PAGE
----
Ischemic Pronated Grip Row
Get ready for the most challenging rowing sets of your training career. The ischemic pronated grip row will activate a large percentage of the back musculature. A pronated grip requires the palm to face the floor. Set the seat height so that the elbows are in line with the top of the rib cage.
Ischemic pronated grip row
A chest supported rowing machine is necessary for this particular execution to promote the proper form. Keep the head in the proper position by looking straight ahead and push the chest out to maintain a great rowing position. The objective is to work the latissimus dorsi and smaller support muscles.
Watch Dr. Eric Serrano and Scott H. Mendelson perform an advanced ischemic strength training session.
Keep the elbow of the static arm back to gain the full benefits of every rep. Dr. Eric Serrano MD tells Scott H. Mendelson to keep the elbow back during the set. It is important for the other arm to go through a full range of motion during the set as fatigue begins to accumulate.
Extended time under tension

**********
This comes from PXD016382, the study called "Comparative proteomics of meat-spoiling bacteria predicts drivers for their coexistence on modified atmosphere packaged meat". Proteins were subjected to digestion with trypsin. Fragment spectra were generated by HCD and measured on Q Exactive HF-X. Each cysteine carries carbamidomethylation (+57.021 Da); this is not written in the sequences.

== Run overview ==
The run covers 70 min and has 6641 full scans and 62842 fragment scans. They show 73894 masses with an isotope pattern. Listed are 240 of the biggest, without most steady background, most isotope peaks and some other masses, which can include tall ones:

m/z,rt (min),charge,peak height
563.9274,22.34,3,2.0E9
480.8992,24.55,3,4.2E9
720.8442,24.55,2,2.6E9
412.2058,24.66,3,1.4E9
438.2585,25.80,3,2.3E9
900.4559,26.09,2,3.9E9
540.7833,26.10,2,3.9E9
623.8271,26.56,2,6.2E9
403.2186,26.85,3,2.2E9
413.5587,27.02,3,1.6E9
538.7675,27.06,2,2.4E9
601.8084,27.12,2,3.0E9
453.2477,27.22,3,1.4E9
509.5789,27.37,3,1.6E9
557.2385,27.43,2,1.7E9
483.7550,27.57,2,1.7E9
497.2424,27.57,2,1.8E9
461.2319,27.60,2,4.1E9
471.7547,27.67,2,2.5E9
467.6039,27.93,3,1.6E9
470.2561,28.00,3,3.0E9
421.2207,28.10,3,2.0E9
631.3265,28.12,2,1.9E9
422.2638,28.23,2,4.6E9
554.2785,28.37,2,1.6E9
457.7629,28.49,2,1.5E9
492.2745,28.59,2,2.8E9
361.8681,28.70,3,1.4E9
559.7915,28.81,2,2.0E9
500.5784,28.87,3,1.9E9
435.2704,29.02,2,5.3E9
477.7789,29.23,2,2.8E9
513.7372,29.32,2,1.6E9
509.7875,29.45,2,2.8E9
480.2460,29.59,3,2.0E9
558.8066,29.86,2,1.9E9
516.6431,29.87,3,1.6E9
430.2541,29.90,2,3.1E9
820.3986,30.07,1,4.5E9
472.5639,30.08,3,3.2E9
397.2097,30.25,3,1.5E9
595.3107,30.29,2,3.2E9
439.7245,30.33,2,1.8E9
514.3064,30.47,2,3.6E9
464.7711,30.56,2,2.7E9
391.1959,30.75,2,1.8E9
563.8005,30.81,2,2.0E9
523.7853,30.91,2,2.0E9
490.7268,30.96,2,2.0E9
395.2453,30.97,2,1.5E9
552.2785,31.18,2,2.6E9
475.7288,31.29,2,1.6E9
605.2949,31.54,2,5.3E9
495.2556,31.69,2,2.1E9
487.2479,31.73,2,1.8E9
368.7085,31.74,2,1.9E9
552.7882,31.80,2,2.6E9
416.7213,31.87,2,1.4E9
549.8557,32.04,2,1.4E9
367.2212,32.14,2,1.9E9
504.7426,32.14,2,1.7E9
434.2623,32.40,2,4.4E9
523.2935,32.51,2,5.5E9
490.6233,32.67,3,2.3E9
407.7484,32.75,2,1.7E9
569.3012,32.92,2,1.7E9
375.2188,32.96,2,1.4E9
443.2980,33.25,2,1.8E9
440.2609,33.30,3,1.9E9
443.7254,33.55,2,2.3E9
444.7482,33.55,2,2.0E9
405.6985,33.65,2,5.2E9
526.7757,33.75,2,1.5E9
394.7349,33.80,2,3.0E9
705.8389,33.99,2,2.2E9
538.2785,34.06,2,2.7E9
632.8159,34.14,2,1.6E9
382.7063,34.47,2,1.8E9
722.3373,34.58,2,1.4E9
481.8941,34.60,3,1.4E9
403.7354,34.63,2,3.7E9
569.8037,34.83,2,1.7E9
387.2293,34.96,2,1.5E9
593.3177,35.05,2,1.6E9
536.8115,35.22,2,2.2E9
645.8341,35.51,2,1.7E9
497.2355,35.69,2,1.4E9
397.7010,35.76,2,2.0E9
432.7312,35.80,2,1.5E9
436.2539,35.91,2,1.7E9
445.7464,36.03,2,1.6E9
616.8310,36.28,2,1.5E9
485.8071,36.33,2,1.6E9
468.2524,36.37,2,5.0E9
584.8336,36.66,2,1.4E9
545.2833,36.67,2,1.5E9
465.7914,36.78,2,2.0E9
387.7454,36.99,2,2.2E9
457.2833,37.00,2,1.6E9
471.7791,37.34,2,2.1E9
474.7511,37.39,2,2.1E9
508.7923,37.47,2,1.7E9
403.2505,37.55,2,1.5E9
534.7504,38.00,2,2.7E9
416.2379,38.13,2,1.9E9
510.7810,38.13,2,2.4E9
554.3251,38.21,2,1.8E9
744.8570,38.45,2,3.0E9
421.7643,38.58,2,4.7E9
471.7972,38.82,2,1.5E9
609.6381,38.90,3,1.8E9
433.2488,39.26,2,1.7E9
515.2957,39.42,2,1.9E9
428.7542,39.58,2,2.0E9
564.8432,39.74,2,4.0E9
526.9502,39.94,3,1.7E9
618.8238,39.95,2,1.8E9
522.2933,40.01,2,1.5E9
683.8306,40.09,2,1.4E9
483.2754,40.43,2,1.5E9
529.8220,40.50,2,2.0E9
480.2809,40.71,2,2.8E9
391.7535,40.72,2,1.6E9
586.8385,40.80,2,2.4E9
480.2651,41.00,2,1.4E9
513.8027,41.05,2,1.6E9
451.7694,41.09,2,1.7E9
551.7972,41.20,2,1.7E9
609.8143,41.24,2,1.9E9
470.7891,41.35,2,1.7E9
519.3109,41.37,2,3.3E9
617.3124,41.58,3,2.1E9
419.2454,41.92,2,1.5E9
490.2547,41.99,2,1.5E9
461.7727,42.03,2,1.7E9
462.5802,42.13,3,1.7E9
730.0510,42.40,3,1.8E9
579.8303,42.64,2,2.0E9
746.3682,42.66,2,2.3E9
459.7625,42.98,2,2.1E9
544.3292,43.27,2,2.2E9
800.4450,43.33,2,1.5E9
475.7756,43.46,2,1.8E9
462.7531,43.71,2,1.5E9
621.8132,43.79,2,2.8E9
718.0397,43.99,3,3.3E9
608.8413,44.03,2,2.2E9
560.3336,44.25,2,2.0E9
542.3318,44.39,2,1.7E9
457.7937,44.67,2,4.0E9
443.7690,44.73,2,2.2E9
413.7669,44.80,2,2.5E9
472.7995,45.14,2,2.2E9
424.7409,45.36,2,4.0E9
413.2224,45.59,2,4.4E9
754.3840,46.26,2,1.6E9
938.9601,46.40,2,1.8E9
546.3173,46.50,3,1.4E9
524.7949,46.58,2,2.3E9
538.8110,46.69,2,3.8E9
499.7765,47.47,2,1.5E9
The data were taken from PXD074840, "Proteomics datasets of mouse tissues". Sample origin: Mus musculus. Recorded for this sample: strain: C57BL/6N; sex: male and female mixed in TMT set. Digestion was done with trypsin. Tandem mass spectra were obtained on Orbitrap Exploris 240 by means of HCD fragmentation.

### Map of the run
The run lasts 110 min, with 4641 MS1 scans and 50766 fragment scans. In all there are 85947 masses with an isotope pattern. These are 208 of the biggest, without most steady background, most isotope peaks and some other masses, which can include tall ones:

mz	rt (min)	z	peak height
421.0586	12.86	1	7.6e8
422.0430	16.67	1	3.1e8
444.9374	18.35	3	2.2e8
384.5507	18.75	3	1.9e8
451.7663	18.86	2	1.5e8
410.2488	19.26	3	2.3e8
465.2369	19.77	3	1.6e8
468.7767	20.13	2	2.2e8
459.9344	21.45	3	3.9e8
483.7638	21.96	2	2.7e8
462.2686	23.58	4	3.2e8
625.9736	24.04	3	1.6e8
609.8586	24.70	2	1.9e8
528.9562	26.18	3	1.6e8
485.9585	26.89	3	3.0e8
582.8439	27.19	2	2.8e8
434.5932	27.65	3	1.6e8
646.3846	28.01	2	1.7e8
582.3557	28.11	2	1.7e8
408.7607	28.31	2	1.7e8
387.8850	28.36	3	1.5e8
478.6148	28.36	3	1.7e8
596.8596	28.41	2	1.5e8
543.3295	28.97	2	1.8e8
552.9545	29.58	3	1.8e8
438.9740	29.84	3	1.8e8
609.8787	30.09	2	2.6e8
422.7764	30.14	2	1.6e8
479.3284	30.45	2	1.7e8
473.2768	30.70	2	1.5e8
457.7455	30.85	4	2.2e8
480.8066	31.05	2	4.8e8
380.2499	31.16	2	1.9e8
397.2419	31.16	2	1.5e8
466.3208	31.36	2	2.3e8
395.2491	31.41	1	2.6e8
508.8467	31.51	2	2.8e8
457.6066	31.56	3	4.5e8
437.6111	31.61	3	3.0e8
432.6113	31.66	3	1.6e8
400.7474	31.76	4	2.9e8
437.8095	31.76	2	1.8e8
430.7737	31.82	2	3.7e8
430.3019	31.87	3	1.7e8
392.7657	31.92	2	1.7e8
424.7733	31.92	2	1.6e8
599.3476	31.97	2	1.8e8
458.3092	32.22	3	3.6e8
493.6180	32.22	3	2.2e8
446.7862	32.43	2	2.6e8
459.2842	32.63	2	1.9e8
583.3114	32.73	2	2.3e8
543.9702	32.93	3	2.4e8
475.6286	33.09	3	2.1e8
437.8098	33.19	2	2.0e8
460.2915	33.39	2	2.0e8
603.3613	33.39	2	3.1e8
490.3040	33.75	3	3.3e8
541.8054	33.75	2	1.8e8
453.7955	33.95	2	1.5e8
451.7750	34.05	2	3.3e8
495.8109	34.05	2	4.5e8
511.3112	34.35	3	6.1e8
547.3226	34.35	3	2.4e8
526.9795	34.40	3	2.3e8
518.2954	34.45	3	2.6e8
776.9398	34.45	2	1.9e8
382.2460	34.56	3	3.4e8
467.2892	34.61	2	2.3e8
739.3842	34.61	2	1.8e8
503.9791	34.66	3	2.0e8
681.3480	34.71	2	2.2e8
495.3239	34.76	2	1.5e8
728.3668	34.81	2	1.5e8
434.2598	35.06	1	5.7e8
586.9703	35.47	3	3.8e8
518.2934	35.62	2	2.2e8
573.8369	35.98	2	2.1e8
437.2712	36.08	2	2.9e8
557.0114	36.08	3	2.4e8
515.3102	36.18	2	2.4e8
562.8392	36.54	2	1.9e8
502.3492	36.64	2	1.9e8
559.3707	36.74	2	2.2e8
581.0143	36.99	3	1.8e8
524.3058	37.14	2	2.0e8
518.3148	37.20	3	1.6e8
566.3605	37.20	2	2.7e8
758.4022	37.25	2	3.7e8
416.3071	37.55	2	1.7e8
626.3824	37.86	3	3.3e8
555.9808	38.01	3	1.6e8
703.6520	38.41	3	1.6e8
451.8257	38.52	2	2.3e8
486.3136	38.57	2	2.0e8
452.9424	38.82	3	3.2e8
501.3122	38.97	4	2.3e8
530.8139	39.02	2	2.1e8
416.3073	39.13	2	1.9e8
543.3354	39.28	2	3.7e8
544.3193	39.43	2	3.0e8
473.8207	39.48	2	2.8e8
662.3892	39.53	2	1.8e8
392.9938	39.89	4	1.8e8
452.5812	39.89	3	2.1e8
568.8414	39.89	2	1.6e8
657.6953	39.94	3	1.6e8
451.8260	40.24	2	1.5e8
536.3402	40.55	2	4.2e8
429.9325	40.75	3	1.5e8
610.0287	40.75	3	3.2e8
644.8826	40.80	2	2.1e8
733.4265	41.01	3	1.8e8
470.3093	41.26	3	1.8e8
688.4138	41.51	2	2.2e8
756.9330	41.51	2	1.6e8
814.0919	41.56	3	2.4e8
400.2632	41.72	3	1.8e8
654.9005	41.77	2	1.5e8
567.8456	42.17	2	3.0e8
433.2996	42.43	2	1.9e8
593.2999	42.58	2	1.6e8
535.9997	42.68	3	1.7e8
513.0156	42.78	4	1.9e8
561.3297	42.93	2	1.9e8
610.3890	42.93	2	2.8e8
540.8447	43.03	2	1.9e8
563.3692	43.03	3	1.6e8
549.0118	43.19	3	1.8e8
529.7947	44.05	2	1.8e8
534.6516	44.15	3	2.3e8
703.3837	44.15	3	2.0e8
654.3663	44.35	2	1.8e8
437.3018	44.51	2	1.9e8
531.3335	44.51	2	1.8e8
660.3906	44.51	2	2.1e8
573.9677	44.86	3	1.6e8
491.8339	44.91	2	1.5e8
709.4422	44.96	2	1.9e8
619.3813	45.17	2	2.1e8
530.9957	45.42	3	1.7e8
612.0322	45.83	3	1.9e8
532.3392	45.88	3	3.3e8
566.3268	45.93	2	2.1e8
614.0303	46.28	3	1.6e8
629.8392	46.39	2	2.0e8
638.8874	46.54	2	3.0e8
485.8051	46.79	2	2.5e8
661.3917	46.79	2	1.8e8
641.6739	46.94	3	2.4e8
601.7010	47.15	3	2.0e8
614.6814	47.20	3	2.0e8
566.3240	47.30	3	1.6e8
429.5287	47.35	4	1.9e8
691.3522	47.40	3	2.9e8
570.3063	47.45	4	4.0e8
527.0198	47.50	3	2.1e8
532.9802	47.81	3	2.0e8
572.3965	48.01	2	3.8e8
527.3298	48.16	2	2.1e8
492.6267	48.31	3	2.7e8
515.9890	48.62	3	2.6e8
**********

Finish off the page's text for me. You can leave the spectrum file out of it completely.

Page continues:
Time under tension is the total time length of a set determined by the number of reps and the timing of each portion of the rep. For example three seconds to lower the weight from the contracted position to arms extended. One second at the starting position. One second to row the weight to the contracted position and finally a one second pause in the contracted position.
During this particular video Scott H. Mendelson uses a quick tempo due to the high weight load. We advise our clients to use more moderate repetition speeds when learning ischemic movements so they can master the proper form.
Personalized training and nutrition plans
The muscles and nervous system catch on very quickly to training stimuli. Personalized program clients use programs with strategic changes made every two to three weeks to maximize rates of body transformation.